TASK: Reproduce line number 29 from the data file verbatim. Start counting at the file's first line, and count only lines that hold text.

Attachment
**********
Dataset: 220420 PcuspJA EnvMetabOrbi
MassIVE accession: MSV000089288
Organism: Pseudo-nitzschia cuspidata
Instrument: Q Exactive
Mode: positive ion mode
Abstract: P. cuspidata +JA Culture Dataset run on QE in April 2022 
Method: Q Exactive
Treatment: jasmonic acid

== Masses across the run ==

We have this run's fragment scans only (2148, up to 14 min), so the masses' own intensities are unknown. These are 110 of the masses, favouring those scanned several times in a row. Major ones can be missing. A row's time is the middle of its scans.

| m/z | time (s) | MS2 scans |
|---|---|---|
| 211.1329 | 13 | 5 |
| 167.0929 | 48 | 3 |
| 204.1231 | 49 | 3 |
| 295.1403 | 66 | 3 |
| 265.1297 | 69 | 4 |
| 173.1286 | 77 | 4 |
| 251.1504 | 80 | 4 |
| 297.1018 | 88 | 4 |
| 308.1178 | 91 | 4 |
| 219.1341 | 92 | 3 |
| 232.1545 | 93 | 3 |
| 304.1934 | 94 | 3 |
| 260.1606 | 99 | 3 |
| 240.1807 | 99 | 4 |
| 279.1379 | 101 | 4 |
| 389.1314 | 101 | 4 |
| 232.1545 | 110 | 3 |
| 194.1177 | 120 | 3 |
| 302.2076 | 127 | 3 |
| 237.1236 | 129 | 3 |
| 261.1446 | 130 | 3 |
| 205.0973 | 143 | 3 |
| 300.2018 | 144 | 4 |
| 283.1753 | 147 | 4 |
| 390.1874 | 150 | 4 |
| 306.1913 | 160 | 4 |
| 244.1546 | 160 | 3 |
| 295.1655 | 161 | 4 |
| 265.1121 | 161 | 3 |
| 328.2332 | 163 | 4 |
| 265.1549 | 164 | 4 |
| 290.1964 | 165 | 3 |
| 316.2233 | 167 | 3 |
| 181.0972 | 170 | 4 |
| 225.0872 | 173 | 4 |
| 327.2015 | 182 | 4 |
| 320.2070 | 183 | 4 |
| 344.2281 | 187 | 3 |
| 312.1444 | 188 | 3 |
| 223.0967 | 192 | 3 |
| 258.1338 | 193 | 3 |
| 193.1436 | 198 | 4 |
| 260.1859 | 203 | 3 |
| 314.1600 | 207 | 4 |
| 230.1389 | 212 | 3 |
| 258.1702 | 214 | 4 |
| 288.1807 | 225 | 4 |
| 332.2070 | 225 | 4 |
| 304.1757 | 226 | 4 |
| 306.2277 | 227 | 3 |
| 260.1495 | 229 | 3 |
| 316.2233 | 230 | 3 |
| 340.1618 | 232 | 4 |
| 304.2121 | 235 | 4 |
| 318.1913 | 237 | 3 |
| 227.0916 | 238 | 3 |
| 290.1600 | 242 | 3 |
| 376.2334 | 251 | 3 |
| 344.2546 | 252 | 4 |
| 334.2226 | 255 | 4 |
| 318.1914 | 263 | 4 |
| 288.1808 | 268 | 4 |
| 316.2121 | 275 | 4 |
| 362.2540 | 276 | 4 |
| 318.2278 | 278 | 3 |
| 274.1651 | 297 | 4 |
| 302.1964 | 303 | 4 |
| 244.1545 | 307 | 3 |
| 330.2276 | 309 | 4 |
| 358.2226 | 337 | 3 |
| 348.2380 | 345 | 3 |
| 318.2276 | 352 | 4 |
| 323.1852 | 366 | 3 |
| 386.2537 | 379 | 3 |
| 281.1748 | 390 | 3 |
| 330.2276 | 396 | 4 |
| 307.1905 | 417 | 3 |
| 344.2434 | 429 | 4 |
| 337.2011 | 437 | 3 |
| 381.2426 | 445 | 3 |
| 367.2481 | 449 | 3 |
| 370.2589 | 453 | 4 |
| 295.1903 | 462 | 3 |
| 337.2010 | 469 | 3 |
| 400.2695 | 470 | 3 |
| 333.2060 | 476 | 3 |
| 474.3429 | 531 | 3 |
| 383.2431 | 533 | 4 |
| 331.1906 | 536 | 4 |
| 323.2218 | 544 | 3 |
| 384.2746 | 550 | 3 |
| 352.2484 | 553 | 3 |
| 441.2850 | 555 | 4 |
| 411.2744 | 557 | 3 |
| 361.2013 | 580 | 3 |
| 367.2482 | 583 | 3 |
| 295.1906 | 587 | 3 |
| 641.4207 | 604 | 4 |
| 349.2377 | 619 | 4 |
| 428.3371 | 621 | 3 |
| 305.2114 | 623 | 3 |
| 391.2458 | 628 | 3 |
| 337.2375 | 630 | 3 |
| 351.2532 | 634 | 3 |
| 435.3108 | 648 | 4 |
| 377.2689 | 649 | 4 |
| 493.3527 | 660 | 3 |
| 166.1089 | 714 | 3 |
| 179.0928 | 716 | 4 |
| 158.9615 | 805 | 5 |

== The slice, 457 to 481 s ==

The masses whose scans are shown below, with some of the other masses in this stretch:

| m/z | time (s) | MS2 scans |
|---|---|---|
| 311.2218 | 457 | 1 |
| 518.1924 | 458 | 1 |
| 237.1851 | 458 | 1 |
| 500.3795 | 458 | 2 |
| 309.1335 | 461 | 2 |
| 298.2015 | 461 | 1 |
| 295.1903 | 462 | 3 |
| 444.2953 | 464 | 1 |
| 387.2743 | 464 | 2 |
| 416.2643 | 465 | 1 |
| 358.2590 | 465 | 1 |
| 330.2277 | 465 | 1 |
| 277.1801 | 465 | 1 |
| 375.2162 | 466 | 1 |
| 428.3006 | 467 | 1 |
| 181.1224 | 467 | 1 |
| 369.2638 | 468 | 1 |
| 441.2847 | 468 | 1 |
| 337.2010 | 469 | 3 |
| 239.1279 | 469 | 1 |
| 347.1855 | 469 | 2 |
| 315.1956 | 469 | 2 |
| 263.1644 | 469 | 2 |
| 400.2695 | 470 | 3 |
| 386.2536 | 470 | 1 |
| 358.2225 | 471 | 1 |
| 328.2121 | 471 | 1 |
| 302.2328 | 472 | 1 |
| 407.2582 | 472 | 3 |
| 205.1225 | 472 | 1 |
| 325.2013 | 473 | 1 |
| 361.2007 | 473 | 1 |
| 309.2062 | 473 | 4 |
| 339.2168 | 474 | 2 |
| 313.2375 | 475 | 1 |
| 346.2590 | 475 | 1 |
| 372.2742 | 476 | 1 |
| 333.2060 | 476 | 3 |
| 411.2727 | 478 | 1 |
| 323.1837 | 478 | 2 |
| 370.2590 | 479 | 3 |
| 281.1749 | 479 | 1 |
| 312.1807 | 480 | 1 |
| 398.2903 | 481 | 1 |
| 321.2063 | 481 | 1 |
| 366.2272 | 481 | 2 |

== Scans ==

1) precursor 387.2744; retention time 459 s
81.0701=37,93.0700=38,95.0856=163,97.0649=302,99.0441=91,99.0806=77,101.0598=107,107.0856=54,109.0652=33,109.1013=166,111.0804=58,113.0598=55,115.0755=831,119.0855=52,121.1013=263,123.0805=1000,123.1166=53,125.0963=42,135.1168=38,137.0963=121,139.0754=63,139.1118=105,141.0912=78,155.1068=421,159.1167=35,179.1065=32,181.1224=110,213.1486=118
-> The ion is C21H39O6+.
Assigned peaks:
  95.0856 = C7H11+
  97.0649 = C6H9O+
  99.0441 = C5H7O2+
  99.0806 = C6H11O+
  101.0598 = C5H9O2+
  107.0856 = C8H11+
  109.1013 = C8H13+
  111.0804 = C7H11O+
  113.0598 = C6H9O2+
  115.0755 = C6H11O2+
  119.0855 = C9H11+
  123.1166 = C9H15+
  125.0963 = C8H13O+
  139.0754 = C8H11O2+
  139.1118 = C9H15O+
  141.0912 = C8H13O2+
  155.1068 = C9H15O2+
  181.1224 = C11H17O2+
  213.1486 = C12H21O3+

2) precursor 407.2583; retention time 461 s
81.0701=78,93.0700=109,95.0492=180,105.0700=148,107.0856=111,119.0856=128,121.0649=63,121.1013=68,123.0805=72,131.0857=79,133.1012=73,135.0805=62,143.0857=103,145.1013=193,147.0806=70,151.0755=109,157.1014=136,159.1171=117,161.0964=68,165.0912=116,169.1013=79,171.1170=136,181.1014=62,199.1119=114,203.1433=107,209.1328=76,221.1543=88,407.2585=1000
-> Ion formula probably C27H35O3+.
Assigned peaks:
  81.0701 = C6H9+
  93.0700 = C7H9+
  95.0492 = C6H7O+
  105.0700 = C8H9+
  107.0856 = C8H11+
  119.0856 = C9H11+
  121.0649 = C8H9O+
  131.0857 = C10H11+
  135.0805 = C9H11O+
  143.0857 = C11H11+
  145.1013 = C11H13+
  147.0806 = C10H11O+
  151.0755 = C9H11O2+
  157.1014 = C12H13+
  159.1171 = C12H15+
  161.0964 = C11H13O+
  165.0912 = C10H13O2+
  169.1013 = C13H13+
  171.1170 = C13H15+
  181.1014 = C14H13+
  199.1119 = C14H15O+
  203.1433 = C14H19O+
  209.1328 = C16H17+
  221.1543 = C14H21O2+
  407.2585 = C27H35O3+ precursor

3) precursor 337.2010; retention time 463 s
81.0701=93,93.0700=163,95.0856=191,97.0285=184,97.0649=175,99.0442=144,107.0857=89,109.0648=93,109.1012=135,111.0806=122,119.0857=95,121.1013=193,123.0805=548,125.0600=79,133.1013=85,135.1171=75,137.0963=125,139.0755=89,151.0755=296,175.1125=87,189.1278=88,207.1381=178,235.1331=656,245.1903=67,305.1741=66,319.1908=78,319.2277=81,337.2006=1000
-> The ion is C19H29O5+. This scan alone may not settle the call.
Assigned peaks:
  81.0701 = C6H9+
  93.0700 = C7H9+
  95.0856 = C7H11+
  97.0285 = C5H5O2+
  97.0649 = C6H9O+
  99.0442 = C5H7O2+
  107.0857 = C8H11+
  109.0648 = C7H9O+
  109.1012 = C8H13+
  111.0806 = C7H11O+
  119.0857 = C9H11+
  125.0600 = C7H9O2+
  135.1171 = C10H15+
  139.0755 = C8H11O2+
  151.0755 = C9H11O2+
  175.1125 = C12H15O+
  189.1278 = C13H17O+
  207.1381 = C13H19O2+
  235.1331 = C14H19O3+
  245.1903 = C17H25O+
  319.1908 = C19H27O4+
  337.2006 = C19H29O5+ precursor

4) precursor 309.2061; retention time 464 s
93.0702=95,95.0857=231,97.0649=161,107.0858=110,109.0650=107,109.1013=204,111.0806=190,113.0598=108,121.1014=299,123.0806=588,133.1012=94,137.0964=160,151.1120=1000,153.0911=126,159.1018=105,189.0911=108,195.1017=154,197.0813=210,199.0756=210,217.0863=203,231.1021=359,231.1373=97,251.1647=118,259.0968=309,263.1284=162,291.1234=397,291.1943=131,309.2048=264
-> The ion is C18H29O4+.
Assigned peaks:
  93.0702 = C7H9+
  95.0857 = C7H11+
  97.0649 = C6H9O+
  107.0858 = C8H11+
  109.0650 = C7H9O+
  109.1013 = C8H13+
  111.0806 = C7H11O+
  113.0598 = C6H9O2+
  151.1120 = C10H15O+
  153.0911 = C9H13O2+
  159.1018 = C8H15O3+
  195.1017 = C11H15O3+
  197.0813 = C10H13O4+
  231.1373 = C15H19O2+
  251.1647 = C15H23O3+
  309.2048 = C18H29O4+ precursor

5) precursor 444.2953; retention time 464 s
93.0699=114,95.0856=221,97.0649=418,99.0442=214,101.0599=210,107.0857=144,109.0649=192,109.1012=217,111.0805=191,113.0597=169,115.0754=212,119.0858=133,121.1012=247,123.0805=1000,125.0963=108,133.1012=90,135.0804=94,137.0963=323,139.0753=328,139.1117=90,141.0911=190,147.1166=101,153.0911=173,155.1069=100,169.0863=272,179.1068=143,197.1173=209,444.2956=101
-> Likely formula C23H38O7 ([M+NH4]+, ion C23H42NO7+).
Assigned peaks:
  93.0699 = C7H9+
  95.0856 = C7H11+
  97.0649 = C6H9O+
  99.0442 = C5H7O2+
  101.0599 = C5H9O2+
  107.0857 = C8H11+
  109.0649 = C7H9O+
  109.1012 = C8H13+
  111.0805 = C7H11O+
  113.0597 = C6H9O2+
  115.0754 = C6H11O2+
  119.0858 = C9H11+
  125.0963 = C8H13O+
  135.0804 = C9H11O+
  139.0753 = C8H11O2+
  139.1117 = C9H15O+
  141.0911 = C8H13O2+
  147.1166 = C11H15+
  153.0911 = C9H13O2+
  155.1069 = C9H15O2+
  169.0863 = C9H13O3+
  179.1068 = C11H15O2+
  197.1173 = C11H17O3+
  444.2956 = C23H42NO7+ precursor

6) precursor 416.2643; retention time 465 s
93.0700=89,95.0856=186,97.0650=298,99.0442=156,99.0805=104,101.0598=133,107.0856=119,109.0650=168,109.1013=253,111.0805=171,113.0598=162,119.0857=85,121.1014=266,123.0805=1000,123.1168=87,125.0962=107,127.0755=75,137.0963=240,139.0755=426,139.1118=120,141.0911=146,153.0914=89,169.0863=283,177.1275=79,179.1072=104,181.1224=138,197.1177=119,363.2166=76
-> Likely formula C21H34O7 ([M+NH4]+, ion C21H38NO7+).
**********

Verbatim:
| 232.1545 | 110 | 3 |